I have a volt meter gadget plugged into the cigarette lighter socket. It used to read at 14.3 volts when the car is running. Suddenly it dropped to 11.2 volts without any accessories or lights on. I decided to disconnect the negative cable from the battery and the engine stopped running. Is it the alternator that's bad or just the carbon brush?

  • The brushes are usually very difficult to get to so it will be difficult to check the brushes unless you remove the alternator. Brushes generally last over 100,000 miles. Do you know how many miles your alternator has done?
    – Mike Poole
    Aug 13, 2019 at 7:00
  • Disconnecting the battery with the engine running can sometimes destroy the alternator. I used to like customers like that - a quick and easy job : fit new alternator... Don't believe the people who say "it is how to test an alternator", wrong although it is fine for a dynamo...
    – Solar Mike
    Aug 13, 2019 at 7:59
  • Disconnecting the battery with the engine running can also destroy the car electronics, since the battery smooths the rectified AC from the alternator.
    – HandyHowie
    Aug 13, 2019 at 9:18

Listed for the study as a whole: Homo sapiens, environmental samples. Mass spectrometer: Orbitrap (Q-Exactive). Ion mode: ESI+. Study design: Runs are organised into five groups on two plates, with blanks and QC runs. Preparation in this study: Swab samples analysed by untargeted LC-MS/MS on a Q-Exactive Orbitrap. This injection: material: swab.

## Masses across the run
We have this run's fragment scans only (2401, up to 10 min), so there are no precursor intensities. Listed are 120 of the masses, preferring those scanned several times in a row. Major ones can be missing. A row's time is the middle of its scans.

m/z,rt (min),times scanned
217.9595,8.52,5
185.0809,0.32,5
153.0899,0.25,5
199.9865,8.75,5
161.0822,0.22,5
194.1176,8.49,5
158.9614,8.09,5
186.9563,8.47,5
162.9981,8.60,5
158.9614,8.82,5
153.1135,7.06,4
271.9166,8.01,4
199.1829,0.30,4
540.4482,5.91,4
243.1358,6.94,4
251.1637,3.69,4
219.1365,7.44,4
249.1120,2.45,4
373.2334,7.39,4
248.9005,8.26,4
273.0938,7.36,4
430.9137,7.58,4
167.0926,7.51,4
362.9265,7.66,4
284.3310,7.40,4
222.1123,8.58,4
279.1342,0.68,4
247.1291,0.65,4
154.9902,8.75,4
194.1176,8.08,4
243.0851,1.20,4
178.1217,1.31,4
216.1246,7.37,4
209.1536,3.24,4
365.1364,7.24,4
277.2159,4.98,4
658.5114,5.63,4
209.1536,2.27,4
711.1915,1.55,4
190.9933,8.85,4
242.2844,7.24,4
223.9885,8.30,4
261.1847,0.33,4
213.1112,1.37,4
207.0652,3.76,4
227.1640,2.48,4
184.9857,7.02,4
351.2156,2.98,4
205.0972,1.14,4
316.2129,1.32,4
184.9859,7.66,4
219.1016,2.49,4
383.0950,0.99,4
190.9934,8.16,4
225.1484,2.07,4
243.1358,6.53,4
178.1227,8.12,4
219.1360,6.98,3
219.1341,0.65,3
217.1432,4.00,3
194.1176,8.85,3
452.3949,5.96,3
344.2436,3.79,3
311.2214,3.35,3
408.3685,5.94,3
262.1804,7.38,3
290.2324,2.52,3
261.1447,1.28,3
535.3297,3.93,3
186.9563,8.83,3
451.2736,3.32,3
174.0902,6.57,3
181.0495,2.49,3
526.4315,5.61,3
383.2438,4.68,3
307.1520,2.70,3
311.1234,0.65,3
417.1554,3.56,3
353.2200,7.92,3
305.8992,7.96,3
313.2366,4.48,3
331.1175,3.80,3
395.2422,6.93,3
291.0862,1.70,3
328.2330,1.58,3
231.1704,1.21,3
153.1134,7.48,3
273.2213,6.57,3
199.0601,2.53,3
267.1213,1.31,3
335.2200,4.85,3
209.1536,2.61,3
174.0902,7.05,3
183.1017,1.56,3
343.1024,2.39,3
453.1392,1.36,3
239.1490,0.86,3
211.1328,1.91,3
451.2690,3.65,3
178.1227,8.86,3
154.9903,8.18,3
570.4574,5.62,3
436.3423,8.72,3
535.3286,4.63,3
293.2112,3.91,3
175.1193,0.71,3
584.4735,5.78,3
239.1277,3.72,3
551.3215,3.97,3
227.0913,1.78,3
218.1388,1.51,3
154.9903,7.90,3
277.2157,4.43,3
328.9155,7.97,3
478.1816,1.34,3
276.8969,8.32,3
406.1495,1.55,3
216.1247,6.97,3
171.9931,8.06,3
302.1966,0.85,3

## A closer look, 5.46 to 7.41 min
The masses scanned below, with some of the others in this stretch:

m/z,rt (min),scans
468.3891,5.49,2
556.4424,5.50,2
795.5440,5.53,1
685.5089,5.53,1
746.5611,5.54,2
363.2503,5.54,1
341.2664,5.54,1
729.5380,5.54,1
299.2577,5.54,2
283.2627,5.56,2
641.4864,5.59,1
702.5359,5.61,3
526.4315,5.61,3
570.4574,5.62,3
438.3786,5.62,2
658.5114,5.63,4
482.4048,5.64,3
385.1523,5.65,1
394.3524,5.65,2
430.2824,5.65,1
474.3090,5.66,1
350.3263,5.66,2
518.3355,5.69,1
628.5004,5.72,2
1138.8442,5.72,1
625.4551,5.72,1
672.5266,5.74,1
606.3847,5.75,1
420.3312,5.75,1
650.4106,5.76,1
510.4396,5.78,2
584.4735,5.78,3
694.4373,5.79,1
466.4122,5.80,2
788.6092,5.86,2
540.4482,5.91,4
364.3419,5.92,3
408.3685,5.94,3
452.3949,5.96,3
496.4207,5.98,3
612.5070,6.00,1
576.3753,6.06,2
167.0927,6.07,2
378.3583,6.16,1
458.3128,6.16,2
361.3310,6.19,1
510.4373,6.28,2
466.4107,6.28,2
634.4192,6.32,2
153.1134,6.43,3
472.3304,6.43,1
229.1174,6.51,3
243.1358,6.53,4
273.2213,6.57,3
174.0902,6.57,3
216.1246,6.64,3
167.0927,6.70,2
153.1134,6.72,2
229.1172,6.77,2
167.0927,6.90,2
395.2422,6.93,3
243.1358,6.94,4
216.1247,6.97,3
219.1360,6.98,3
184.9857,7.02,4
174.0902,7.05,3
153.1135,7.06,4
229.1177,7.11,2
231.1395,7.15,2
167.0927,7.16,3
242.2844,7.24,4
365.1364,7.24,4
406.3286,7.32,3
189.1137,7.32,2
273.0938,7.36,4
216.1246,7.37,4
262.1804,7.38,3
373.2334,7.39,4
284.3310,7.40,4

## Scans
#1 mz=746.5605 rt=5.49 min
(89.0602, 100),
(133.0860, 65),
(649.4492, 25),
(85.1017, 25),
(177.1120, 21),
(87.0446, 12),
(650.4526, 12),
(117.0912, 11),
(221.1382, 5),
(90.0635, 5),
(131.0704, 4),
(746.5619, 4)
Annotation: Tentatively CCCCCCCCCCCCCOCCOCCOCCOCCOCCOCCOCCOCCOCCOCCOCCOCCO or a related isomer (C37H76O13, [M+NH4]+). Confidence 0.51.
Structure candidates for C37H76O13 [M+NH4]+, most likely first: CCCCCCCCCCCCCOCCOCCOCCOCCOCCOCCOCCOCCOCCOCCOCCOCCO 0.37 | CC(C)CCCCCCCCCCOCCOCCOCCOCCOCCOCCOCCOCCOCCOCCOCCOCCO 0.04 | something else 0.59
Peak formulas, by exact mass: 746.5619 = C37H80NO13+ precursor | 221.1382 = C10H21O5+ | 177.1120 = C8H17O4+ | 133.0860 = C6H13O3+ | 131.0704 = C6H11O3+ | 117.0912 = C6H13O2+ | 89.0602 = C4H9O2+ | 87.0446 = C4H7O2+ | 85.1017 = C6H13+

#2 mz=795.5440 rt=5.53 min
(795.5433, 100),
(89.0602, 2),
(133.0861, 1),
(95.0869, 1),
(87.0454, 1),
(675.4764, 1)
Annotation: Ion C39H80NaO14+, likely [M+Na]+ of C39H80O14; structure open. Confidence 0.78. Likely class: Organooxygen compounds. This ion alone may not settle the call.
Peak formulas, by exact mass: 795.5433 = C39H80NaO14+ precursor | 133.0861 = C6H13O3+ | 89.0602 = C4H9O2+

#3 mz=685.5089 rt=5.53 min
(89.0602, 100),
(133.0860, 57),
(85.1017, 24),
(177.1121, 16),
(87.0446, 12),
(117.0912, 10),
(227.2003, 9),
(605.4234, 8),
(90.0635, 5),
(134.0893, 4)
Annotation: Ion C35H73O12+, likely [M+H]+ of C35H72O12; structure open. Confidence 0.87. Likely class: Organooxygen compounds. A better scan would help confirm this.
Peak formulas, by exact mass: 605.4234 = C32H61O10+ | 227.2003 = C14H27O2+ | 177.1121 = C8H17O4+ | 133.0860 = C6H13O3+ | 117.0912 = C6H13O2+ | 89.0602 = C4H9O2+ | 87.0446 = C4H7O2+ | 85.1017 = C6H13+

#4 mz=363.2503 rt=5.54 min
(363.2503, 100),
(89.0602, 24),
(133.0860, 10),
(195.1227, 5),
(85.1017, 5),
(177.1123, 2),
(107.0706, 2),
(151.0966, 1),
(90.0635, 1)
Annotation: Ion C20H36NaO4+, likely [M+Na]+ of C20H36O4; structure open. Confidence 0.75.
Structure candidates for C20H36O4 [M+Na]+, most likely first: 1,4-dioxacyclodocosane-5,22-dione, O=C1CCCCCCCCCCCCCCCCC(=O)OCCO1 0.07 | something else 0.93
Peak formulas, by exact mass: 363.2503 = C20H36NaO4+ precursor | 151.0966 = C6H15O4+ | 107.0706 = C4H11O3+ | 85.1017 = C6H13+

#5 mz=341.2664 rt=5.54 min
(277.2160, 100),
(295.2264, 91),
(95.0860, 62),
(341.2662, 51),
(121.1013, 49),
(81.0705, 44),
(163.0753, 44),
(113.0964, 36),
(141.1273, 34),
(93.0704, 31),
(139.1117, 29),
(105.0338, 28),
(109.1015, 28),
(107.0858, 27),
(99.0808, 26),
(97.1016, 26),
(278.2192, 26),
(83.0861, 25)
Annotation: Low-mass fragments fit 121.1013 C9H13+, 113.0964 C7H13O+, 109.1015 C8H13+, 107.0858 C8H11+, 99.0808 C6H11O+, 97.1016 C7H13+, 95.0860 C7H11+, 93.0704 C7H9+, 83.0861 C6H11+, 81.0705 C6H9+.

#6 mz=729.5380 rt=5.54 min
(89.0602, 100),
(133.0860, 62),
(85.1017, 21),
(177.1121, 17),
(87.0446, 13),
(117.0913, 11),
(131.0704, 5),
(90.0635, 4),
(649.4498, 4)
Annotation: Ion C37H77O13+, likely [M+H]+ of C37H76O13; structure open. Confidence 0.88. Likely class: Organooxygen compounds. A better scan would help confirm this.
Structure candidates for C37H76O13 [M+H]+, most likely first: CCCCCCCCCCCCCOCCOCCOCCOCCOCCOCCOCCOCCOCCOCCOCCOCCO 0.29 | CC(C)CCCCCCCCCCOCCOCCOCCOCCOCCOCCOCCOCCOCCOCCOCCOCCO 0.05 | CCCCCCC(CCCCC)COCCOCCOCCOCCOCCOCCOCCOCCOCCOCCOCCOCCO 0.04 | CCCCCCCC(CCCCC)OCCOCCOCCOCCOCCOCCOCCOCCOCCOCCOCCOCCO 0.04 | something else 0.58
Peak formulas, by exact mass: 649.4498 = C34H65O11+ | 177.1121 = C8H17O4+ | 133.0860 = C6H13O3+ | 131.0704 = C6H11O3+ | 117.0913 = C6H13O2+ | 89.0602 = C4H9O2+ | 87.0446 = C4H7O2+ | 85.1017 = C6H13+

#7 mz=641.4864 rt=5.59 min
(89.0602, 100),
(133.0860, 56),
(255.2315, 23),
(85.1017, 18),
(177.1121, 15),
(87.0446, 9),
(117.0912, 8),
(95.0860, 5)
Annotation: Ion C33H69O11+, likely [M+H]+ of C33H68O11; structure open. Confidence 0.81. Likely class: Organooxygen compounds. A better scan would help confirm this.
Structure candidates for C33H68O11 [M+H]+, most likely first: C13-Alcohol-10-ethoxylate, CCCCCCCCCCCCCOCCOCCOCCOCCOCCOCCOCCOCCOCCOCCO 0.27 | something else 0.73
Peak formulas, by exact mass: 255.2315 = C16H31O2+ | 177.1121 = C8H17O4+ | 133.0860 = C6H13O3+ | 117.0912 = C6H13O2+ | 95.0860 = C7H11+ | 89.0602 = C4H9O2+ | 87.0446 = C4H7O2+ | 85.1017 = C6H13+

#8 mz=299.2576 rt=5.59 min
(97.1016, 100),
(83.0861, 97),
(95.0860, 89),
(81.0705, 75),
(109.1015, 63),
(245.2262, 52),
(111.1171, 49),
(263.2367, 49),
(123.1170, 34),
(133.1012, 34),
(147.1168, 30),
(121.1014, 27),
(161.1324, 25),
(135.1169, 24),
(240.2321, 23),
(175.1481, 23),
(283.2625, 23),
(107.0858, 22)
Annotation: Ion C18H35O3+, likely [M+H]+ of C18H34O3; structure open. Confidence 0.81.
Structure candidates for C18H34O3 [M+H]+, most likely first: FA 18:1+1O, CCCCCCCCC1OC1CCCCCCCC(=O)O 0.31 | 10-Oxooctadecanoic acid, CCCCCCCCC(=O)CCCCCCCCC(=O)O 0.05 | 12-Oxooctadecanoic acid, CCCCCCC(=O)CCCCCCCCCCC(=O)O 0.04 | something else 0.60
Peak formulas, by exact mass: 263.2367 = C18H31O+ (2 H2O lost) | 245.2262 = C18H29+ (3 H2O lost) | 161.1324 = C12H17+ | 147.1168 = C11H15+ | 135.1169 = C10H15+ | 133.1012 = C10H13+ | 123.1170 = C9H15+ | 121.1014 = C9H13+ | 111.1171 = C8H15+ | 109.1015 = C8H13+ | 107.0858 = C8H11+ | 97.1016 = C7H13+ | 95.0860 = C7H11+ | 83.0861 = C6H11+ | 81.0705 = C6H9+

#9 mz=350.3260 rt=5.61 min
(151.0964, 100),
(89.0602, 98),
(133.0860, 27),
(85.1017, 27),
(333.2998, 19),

• 1
    @SolarMike The rectifier just moves the negative cycle of the AC into a positive cycle. You end up with pulsed 'DC' waveform. See for example - electronics-tutorials.ws/power/single-phase-rectification.html The battery acts like a capacitor to smooth out the pulses. Because the alternator has 3 phases, the voltage doesn't go down to zero volts though.
    – HandyHowie
    Aug 13, 2019 at 9:56
  • 1
    @HandyHowie This is much more relevant especially further down as it shows the ripple electronics-tutorials.ws/power/three-phase-rectification.html Have you measured the pulses from an alternator with an oscilloscope? If not, it is worth doing just so you know...
    – Solar Mike
    Aug 13, 2019 at 10:21

1 Answer 1


There could be a number of reasons for the failure -

  • Snapped belt.
  • Disconnected cables to the alternator
  • Broken fuseable link in the fusebox
  • Faulty rectifier in the alternator
  • Worn brushes in the alternator
  • Broken coil in the alternator
  • Faulty regulator in the alternator

After checking the cables and belt, you would need to dismantle the alternator to diagnose further.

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